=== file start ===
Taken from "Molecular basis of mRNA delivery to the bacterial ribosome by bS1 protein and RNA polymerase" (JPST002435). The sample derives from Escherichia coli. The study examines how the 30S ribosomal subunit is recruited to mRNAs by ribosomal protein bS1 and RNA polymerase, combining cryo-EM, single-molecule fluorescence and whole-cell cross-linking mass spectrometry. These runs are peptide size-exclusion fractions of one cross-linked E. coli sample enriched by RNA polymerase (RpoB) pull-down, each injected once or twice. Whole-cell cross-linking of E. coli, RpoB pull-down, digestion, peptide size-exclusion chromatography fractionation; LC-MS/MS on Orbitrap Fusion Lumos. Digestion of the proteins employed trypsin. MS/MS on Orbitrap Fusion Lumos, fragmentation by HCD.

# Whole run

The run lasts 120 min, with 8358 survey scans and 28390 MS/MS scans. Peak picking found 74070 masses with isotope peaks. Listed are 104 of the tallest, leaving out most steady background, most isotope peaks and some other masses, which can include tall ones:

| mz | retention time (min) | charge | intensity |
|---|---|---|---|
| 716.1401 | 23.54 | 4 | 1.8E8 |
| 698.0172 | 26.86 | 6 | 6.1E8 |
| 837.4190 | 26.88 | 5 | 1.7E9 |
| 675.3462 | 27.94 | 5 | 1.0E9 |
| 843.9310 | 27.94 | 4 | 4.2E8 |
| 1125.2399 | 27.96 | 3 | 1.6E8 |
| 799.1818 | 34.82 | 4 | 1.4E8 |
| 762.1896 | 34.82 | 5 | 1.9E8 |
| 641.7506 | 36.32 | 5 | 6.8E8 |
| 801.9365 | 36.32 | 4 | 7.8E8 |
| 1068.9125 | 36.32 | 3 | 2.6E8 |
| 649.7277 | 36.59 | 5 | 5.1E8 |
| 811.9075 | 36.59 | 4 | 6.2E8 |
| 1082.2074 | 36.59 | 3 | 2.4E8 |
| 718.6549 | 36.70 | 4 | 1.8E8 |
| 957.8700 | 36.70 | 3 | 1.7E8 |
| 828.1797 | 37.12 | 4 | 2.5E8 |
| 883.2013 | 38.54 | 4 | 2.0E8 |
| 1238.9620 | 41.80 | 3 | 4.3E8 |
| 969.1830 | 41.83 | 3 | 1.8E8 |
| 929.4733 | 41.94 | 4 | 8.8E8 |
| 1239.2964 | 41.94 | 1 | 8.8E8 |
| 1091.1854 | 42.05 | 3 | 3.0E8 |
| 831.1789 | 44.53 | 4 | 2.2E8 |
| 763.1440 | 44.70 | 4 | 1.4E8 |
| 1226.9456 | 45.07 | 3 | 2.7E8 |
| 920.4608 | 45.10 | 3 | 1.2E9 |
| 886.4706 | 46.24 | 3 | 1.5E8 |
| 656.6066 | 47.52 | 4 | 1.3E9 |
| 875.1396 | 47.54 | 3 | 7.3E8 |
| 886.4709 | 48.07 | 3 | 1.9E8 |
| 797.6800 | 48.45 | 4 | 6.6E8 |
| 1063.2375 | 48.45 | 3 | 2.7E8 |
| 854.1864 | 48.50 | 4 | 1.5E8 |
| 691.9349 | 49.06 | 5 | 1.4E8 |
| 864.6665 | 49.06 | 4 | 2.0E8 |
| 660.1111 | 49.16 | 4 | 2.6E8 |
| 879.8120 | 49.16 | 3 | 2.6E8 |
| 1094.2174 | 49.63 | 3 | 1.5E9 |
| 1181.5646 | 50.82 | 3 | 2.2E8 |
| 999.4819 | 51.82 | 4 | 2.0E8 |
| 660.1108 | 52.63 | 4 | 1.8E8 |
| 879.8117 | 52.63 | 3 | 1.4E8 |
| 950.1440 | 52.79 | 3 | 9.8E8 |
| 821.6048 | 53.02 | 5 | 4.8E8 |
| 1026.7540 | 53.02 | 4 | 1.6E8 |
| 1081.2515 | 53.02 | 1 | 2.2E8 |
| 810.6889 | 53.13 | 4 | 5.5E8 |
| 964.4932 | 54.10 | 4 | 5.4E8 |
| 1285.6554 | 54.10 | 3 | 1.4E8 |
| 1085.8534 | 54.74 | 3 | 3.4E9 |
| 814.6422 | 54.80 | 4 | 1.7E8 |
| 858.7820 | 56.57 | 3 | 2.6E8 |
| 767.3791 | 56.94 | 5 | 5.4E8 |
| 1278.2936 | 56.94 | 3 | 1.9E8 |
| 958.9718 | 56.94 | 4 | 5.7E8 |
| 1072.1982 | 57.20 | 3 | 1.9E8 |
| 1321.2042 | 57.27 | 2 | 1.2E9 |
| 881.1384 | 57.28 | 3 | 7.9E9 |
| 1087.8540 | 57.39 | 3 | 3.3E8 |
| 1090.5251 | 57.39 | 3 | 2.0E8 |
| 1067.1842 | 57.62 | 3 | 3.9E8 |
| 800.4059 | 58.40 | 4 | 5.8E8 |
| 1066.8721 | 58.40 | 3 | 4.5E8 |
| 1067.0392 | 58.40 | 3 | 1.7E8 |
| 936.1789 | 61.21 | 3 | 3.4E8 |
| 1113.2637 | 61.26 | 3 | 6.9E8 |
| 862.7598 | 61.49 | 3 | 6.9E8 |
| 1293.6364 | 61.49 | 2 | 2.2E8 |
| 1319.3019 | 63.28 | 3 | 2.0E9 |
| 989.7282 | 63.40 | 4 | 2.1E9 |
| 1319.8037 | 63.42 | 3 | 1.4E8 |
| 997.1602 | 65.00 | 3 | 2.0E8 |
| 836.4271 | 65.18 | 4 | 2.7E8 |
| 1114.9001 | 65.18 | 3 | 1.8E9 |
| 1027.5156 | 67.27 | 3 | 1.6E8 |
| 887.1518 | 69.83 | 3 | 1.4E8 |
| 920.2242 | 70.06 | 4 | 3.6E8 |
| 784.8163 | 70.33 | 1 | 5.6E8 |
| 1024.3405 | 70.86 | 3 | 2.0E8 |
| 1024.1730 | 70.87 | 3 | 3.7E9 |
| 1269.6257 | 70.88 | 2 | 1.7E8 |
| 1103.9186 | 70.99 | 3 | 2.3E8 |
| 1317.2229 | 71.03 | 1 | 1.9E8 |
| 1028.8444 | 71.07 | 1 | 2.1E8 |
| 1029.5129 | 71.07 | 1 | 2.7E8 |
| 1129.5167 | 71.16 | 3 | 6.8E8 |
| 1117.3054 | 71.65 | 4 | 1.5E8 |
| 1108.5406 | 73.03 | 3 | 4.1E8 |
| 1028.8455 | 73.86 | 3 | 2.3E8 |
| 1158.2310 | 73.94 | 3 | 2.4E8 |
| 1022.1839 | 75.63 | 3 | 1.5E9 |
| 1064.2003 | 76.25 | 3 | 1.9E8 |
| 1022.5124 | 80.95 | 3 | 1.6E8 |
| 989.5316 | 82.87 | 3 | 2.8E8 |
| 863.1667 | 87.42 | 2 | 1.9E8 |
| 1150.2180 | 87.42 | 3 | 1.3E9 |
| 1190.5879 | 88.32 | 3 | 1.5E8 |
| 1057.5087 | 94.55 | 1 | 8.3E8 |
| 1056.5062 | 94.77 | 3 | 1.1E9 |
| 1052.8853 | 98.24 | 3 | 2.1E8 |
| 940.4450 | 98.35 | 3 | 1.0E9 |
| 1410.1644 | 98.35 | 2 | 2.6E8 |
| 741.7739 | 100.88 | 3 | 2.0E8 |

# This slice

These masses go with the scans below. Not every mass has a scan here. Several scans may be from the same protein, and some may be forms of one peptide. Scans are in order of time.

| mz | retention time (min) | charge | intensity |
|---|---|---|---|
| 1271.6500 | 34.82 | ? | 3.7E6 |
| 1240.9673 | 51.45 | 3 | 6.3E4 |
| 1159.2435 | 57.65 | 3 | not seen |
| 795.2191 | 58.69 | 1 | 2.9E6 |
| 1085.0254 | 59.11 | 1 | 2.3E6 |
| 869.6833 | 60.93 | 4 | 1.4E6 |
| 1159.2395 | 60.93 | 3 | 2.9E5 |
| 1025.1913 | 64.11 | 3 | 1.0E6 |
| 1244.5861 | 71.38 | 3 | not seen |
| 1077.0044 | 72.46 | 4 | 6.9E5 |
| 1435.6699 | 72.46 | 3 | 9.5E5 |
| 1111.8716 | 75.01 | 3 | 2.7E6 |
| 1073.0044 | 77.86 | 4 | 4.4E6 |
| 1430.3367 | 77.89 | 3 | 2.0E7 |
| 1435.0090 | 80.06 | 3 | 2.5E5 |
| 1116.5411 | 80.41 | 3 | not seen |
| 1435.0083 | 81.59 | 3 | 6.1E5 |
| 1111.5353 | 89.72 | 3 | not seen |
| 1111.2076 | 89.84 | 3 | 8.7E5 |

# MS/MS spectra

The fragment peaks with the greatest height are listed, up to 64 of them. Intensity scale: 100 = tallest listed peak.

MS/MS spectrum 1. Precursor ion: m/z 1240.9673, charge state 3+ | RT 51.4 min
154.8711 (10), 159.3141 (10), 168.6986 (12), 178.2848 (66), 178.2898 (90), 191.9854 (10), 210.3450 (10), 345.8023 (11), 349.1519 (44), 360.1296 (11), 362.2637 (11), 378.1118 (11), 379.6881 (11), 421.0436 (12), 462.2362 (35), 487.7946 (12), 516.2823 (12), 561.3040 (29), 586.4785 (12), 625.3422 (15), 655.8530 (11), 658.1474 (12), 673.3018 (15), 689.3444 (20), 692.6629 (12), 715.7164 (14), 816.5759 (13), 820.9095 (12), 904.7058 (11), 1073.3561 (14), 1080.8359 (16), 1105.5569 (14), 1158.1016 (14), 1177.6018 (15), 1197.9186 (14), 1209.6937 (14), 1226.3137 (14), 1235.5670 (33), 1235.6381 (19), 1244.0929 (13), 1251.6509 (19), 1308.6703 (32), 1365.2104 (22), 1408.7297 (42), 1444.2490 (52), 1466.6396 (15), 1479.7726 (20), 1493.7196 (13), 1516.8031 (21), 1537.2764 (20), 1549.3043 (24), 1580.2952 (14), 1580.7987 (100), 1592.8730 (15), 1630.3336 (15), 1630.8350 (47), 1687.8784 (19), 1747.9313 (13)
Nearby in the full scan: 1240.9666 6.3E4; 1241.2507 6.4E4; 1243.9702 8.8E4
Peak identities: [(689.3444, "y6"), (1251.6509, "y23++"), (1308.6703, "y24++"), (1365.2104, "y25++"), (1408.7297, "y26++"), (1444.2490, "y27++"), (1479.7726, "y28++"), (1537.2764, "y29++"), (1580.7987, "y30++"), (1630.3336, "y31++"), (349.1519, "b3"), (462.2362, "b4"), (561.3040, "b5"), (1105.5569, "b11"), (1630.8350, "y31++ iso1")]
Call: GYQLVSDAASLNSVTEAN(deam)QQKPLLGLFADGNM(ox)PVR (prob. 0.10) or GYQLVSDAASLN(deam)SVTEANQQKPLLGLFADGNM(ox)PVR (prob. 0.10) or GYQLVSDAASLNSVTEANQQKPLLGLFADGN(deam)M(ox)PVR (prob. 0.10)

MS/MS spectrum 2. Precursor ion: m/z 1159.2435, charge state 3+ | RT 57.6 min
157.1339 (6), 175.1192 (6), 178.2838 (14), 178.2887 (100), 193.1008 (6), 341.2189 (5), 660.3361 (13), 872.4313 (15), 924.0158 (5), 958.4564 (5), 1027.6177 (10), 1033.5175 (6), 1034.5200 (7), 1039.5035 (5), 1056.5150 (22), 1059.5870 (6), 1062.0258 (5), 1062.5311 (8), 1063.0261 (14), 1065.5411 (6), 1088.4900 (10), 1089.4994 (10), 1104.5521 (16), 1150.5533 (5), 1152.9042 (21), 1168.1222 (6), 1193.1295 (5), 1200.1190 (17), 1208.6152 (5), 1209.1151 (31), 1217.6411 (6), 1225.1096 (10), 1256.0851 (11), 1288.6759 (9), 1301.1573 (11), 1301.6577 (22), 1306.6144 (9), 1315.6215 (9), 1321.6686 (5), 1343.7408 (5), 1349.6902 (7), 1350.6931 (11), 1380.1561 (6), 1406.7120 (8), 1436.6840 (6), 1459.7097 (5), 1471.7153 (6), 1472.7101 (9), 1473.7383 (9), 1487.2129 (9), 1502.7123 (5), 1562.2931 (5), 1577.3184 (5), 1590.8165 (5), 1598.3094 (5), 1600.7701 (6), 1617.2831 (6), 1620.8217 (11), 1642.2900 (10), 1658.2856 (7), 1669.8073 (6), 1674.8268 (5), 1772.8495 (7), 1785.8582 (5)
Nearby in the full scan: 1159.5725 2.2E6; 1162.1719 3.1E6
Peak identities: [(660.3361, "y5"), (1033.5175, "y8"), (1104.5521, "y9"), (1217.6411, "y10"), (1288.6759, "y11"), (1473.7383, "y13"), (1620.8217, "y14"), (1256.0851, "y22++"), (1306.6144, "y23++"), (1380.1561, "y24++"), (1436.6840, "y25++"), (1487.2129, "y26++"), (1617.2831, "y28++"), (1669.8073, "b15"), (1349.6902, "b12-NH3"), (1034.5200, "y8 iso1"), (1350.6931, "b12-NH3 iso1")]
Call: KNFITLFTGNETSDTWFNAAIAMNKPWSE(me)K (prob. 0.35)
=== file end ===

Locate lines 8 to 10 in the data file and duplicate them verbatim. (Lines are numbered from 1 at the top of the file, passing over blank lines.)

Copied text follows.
| 837.4190 | 26.88 | 5 | 1.7E9 |
| 675.3462 | 27.94 | 5 | 1.0E9 |
| 843.9310 | 27.94 | 4 | 4.2E8 |